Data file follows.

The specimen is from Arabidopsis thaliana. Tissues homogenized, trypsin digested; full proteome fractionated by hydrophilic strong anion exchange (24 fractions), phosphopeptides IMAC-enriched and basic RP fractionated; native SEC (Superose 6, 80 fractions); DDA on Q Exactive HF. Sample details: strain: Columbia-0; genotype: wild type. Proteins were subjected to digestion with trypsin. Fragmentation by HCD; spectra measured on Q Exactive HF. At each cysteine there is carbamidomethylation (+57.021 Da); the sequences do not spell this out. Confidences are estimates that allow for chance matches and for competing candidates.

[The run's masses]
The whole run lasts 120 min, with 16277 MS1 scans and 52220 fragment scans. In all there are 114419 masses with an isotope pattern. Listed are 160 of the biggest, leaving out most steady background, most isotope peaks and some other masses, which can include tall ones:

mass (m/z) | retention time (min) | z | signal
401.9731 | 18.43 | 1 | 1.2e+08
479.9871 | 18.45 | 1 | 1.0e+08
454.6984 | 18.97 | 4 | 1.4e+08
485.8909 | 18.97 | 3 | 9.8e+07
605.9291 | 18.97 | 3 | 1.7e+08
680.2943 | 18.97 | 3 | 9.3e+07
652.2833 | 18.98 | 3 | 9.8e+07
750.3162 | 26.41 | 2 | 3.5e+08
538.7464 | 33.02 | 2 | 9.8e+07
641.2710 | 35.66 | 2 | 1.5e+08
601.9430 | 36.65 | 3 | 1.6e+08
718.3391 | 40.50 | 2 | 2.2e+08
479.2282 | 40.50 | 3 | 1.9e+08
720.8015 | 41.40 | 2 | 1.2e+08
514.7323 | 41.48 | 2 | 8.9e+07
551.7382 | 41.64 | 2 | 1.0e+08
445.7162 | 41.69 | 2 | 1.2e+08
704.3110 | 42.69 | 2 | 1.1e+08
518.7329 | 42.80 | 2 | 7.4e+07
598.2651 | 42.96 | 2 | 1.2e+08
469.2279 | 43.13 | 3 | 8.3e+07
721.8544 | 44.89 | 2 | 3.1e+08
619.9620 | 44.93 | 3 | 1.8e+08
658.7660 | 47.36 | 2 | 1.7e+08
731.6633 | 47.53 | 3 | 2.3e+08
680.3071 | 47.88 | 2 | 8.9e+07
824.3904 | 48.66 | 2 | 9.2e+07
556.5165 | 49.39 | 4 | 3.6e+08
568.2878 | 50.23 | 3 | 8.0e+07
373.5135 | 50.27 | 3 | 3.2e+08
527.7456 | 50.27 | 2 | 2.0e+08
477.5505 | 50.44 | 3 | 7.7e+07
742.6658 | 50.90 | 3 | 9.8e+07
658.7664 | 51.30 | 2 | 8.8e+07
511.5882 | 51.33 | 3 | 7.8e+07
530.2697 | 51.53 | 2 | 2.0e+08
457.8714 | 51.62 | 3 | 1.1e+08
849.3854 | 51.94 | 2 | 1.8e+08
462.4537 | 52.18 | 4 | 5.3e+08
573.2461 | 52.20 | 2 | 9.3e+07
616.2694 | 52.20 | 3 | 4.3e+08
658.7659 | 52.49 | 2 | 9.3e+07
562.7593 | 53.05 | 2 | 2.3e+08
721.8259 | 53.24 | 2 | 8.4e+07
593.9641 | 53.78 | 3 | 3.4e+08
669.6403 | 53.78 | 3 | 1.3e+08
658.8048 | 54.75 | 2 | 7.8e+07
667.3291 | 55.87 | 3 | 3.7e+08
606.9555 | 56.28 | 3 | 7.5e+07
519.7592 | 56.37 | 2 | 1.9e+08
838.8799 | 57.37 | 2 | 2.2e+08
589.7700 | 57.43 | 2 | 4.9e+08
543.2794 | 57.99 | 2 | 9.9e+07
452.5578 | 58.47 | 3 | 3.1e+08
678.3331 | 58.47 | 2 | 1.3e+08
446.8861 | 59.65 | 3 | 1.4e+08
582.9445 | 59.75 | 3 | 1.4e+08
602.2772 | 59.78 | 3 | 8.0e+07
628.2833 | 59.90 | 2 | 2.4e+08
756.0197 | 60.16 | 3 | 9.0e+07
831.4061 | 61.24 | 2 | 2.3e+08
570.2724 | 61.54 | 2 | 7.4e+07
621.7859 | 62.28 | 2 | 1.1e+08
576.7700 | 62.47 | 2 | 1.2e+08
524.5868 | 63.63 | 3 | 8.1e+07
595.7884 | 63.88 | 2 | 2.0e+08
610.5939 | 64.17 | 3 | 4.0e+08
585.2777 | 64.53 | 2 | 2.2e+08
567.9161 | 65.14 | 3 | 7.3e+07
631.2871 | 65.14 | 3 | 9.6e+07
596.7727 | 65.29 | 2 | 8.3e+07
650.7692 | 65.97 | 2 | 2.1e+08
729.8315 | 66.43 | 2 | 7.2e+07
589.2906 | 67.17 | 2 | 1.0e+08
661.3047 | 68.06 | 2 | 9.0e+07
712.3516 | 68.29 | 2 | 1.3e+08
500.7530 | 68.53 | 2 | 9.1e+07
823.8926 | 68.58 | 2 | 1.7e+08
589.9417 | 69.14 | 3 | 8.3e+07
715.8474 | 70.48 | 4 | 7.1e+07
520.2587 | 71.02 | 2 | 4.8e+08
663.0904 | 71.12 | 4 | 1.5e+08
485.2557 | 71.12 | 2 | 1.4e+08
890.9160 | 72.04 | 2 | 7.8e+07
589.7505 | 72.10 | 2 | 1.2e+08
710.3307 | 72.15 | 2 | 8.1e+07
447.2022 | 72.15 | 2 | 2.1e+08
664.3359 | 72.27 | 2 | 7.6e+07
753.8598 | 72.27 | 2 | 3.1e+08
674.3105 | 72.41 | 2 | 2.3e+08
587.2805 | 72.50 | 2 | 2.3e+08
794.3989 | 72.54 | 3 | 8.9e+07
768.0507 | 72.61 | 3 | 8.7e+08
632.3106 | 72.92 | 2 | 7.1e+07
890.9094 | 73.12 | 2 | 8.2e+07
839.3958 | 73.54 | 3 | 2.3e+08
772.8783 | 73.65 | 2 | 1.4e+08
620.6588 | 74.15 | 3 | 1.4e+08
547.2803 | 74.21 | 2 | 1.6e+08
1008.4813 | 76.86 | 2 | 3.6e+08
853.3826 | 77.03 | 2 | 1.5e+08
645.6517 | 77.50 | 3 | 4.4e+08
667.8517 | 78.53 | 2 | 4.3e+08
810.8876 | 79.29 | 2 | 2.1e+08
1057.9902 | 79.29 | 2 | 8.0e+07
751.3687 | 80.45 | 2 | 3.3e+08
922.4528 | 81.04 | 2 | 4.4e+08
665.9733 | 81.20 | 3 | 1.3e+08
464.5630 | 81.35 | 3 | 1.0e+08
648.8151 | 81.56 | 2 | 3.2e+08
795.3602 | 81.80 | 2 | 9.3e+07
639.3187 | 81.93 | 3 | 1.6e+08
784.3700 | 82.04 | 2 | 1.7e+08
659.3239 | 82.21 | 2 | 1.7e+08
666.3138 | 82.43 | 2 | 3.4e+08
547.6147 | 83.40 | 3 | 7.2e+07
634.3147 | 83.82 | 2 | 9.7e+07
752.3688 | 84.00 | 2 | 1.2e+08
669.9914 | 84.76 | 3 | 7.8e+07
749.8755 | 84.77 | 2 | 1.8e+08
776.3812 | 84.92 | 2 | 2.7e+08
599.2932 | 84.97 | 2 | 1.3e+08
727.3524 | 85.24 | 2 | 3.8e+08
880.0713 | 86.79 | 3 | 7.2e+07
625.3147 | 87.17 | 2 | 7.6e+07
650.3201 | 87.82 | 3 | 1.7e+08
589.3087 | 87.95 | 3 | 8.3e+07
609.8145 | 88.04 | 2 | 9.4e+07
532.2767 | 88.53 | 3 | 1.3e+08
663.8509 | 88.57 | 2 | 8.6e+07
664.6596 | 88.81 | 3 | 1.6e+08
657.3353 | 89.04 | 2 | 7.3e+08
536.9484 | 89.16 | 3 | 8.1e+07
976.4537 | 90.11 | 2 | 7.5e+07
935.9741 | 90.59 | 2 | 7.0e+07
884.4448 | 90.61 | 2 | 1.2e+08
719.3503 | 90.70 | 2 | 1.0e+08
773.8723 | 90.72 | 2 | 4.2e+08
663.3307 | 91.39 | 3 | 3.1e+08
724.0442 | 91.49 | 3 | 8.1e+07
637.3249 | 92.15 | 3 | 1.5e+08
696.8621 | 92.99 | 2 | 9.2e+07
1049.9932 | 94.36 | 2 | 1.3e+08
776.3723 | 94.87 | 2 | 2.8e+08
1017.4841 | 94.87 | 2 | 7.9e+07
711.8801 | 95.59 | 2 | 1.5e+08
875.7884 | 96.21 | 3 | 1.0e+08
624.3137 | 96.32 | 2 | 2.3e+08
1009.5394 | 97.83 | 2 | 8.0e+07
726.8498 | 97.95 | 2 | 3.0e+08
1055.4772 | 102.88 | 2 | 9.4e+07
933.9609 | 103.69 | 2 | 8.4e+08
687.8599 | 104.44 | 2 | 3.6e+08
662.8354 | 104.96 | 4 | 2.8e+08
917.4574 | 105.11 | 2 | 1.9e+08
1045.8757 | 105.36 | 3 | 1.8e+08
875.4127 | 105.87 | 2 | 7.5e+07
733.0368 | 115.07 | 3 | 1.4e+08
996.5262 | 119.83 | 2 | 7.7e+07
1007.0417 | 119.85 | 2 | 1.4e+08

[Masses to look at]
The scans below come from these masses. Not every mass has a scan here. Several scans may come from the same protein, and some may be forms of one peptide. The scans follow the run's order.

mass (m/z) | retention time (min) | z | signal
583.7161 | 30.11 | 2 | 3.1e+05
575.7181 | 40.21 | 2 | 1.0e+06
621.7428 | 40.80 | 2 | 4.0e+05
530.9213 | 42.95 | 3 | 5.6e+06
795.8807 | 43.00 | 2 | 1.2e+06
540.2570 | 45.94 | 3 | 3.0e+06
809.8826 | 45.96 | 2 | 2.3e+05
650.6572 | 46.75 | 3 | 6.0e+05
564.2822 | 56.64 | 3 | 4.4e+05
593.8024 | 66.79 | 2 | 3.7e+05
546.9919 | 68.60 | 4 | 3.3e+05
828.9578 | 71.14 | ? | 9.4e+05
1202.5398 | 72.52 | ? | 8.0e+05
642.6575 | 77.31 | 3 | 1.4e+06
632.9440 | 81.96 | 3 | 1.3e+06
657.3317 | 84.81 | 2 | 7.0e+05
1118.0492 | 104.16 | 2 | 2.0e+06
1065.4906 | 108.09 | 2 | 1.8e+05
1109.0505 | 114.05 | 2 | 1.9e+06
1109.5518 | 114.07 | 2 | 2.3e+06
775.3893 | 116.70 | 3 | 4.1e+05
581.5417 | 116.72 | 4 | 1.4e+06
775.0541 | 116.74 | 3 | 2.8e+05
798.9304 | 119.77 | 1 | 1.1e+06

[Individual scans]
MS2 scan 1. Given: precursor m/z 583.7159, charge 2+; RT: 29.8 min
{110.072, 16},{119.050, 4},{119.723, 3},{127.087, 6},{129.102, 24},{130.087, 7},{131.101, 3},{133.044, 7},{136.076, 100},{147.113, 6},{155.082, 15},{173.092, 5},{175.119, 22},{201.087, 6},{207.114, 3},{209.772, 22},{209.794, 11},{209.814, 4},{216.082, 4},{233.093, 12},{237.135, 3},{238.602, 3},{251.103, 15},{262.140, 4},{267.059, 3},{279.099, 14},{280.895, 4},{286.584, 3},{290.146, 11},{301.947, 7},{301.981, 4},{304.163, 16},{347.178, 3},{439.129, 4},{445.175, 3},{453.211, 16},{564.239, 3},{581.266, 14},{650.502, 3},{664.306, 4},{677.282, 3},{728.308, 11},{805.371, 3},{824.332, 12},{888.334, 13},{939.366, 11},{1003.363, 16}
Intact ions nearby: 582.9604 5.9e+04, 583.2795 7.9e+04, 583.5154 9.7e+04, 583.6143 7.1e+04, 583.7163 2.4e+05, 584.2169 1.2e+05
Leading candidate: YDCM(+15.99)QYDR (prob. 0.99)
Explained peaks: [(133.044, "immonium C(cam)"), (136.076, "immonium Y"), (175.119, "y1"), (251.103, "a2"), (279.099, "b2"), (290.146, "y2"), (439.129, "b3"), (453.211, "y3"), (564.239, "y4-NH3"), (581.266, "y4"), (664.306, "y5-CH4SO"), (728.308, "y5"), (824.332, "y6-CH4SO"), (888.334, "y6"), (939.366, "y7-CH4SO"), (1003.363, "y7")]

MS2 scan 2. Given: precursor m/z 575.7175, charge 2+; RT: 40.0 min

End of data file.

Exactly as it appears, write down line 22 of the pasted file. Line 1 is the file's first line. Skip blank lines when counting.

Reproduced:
704.3110 | 42.69 | 2 | 1.1e+08